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Gopher Control

Pocket Gopher Control Methods in a Field Setting

By Roger A. Baldwin, University of California IPM Wildlife Pest Management Advisor

Habitat modification

- Involves altering habitat to reduce desirability for gophers.

- Example includes removing preferred foods (i.e., clover, nutsedge) of gophers.


- Relies on natural predators (e.g., owls, snakes) to control gophers.

- Not very effective.

Repellents and frightening devices

- Relies on methods to deter gophers from causing damage.

- Examples:  chemical repellents and sonic stakes; do not appear to work.


- Poison baits fall into two categories:  anticoagulants and acute toxins.

- Anticoagulants (e.g., diphacinone, chlorophacinone) require multiple feedings.

- Acute toxins (e.g., zinc phosphide, strychnine) often are restricted-use materials.

- Can be effective for pocket gophers.

- Read labels for application instruction.

- Burrow builder can also be used to treat large areas for gophers although efficacy appears to vary.


- Involves use of poison gas in burrow to control gophers.

- Examples include aluminum phosphide (restricted-use material) and gas cartridges.

- Gas cartridges not effective for pocket gophers.

- Aluminum phosphide very effective for pocket gophers.

- Use of carbon monoxide (e.g., vehicular exhaust) is not legal for use in California.

Gas explosive device

- Involves combustion of propane and oxygen in burrow system to dispatch gophers through concussive force; also destroys burrow system.

- May not be overly effective.

- Has potential hazards including injury to user, destruction of underground pipes, and causing fires.  Also very loud, so not appropriate in residential areas.


- Involves lethal control through physical capture.

- Many kinds of traps available with varying degrees of effectiveness.

- Has many positive qualities including knowledge that you killed the target animal, no use of toxic chemicals, available for use in organic setting, and can be efficient and economical once user becomes proficient at trapping.

Gopher Trapping Protocol

Step 1: Locate freshest mounding activity.  Key is to look for mounds that contain moist dirt.  If you are unsure how to detect fresh mounds, you can knock down old mounds 1–2 days before trapping.  Then all new mounds should be fresh and active.  If following rain or irrigation, it is best to wait 1–2 days before trapping.  Gophers are relatively inactive immediately following watering events.  However 1–2 days after these watering events, gophers are typically very active and fresh mounds are easy to discern.

Step 2: Use probe to find gopher tunnels (Fig. 1).  Start by finding the plug of the mound and then start probing anywhere from 4–12 inches behind this plug.  You will know you have found the tunnel when you feel a drop in the probe (i.e., less resistance) of a couple of inches.  Tunnels are usually 6–12 inches below the surface, though they will occasionally be deeper.  Finding tunnels takes patience and skill.  Practice will eventually yield much quicker tunnel detection.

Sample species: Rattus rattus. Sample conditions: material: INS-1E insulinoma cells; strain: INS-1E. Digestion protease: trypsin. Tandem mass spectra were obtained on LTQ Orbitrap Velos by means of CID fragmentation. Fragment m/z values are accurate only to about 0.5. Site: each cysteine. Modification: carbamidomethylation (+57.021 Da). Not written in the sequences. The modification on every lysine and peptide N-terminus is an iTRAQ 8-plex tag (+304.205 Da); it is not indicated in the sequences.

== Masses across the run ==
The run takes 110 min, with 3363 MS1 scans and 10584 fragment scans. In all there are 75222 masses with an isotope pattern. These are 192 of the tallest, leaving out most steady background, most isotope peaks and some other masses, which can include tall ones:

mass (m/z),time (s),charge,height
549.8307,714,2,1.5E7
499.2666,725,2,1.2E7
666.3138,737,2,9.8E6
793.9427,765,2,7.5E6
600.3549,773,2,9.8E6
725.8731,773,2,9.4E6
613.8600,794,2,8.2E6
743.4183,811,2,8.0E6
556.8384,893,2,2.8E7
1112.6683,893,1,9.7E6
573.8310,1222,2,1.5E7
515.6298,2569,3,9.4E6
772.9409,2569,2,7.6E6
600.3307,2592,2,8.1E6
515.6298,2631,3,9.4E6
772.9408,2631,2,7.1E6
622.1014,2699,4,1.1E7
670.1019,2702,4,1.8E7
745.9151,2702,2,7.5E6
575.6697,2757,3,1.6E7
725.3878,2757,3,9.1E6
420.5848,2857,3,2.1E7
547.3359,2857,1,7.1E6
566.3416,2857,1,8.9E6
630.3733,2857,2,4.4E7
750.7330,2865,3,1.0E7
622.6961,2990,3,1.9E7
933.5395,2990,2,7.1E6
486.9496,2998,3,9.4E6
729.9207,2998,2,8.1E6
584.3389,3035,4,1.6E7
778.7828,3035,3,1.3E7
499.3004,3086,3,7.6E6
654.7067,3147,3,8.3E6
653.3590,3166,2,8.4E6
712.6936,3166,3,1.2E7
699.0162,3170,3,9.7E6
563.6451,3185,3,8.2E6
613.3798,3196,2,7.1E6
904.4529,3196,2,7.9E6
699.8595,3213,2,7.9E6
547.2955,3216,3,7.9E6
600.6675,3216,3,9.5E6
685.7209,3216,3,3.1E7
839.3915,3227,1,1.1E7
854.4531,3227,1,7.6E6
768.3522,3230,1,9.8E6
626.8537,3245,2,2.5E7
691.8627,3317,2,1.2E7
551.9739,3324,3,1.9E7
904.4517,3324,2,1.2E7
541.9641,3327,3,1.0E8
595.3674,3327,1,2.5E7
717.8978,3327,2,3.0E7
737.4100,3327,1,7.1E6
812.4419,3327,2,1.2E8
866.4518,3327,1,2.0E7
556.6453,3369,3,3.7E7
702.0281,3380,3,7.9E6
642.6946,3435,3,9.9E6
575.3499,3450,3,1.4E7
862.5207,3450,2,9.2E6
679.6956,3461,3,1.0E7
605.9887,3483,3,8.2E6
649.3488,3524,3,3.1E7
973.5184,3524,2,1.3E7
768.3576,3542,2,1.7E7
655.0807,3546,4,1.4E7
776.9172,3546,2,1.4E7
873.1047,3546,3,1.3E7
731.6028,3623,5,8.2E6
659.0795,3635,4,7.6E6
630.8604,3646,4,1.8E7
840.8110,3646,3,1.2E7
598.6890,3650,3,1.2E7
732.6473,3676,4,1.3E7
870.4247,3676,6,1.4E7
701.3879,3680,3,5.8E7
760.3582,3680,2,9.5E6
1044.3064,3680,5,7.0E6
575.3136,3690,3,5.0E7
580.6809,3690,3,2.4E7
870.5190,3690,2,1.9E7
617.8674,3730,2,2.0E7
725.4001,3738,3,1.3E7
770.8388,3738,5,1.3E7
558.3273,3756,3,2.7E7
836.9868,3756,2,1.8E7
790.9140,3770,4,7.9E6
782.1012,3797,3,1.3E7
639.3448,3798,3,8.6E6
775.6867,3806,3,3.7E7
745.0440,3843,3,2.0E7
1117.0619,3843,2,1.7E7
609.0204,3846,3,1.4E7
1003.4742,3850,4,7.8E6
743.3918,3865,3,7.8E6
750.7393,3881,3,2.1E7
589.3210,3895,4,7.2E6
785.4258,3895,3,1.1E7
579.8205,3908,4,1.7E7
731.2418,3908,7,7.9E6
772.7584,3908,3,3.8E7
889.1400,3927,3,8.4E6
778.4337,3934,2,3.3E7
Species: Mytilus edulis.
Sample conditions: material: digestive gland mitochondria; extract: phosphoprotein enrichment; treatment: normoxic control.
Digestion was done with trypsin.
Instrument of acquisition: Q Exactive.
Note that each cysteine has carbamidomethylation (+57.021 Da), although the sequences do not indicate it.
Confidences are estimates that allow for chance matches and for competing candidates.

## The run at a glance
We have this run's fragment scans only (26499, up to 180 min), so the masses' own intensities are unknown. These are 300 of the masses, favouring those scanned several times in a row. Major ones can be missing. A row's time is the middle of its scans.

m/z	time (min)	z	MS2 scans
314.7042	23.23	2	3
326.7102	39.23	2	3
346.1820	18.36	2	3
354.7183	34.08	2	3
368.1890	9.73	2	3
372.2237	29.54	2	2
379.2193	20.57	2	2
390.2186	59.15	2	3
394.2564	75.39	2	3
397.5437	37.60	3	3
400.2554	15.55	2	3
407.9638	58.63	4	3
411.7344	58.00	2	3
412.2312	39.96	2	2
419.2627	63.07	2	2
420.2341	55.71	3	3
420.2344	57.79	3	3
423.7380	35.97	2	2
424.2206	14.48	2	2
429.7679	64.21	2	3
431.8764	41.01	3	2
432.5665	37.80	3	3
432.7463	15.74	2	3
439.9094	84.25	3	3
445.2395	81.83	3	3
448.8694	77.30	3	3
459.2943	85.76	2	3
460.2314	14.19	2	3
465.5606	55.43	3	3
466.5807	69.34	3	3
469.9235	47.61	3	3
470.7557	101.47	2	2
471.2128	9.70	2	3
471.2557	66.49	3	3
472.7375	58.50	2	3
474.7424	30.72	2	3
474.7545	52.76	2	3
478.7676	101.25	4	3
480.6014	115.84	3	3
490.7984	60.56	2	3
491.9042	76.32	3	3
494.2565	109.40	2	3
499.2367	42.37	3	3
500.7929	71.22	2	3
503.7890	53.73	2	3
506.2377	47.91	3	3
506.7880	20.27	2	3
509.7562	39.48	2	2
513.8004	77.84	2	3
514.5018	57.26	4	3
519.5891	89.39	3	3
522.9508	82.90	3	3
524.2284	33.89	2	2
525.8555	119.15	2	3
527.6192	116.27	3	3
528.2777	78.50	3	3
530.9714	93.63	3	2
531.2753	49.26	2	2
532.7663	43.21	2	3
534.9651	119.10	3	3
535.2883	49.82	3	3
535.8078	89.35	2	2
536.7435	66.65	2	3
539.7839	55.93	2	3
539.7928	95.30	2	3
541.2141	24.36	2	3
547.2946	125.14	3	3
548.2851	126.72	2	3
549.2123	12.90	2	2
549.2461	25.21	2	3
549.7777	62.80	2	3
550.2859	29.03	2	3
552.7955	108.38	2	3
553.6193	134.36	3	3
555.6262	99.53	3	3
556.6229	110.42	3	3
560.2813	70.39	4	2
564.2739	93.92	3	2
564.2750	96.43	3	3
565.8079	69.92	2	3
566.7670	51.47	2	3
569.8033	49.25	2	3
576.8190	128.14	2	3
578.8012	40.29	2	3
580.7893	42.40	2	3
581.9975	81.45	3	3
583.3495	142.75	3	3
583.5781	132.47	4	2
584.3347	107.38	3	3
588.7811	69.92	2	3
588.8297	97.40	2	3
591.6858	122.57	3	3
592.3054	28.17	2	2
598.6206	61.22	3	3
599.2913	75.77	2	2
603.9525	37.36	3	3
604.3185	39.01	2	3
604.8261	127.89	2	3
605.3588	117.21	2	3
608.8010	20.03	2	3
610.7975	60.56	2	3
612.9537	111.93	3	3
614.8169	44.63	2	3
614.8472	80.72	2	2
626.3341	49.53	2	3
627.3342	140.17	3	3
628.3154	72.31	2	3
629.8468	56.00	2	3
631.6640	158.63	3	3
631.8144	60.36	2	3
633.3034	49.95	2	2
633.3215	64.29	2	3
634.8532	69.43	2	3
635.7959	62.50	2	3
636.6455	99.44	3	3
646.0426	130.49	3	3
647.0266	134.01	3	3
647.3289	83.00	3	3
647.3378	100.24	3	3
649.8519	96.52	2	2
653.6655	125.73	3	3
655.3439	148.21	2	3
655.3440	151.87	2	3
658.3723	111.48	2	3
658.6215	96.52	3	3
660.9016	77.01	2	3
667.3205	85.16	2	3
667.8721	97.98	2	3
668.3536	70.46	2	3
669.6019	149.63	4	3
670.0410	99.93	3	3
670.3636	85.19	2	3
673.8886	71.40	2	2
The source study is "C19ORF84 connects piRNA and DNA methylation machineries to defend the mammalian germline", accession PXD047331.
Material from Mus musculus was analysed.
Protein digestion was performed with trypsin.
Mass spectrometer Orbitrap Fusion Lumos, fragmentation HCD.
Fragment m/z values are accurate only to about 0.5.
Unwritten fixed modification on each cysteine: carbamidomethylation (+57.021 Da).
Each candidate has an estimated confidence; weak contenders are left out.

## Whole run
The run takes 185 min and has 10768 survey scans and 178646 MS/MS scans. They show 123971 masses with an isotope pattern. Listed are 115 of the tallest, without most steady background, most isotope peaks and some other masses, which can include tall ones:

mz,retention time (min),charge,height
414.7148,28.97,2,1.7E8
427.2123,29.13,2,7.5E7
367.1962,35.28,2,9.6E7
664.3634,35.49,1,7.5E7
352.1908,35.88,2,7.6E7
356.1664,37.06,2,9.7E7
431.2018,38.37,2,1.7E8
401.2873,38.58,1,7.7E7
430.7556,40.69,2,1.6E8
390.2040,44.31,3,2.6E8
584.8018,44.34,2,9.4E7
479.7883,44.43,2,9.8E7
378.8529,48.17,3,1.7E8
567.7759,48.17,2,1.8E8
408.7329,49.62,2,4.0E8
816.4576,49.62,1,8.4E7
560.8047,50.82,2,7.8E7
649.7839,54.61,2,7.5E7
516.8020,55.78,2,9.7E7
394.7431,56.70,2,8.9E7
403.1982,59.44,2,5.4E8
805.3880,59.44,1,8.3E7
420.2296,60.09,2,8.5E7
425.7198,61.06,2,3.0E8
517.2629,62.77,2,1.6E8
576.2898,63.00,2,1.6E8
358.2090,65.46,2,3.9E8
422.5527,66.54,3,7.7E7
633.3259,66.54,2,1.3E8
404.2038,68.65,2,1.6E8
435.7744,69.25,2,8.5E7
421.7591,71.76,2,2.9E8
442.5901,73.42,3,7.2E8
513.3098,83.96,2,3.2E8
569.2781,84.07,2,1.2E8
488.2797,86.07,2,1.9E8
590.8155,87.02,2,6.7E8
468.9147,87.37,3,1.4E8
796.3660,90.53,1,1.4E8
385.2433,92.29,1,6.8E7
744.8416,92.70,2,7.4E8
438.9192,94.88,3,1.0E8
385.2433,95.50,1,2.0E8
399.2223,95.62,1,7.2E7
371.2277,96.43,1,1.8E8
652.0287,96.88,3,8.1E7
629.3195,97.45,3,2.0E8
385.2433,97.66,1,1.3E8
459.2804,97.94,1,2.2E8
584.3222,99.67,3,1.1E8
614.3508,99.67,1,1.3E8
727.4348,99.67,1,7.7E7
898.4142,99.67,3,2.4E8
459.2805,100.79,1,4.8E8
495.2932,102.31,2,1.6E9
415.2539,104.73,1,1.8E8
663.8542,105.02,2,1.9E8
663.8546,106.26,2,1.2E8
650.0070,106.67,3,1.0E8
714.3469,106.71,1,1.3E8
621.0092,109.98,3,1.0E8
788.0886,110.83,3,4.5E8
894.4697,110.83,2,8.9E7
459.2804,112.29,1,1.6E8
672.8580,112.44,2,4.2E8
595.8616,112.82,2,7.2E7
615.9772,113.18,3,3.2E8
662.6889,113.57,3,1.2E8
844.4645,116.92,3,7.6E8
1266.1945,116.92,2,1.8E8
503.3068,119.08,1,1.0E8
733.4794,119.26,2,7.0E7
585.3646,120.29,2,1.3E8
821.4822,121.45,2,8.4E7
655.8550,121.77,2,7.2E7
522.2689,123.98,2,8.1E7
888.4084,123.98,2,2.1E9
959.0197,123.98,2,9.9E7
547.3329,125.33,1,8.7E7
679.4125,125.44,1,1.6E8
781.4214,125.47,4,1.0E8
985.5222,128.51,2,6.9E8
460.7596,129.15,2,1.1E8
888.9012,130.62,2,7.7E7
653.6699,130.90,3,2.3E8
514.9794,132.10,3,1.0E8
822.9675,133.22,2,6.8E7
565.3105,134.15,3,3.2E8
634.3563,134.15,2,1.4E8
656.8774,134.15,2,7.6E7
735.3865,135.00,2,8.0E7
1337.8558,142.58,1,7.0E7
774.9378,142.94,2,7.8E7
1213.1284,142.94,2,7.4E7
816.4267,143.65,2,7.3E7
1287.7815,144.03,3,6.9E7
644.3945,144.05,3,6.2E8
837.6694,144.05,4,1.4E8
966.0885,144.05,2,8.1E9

Step 3: Dig down to tunnel.  Clear out tunnel until opening is just big enough to insert trap.

Step 4: Set traps and place into tunnels (Fig. 2).  Push traps back until the entire trap is within the tunnel.  Stake traps down (wire flags work great) so the gopher or predator does not run off with the trap.  These stakes can also serve as markers to indicate where you set the trap.

Step 5 (optional): Cover trap-hole up with sod, plywood, canvas, or some other material to keep light from entering tunnel system.  However, recent research has shown that this step is not necessary in most cases, and in fact, leaving trap-holes uncovered can save much time when setting and checking many traps.

Step 6: Check traps 24–48 hours later.  If no activity, move to new tunnel system.

Figure 1.  Probing for gopher tunnel
Figure 1. Probing for gopher tunnel
Figure 2. Illustration of gopher trap-sets.
Figure 2. Illustration of gopher trap-sets.


Much information is currently available to assist with wildlife pest problems. I’ve listed a number of websites below that may be of use when dealing with such situations.

R. Baldwin website.—Contains all the links below, plus a few additional resources.  http://www.uckac.edu/Unit_List/KAC_Faculty/?facultyid=3415#

UC IPM Pest Notes.—Valuable resource for information pertaining to many wildlife pest issues for California. http://www.ipm.ucdavis.edu/PMG/menu.vertebrate.html

UCCE Vertebrate Pest Control Education Videos.—Superb resource for all aspects related to California ground squirrels, pocket gophers, and meadow voles.

California Department of Pesticide Regulation Endangered Species Query.Allows the applicator or landowner to determine if any endangered species are found at a location where pesticides are to be used. Simply add information to query to determine if any endangered species are present and need to be considered before applying the pesticide of interest.

The Vertebrate Pest Control Handbook.—Contains extensive information on many subjects pertaining to wildlife pests in California including information on general biology of California birds and mammals, laws and regulations, the role of wildlife in spreading disease, and information on the use of toxicants and fumigants for controlling wildlife pests in California.

Internet Center for Wildlife Damage and Management.—Contains extensive information on wildlife pest control, although it is designed for the entire U.S., not just California.  Therefore, other websites may provide more specific information for California. Nonetheless, it is a valuable resource. http://icwdm.org/

Extension.—Similar to the ICWDM website listed above. Excellent resource, but provides information for all of the U.S. http://www.extension.org/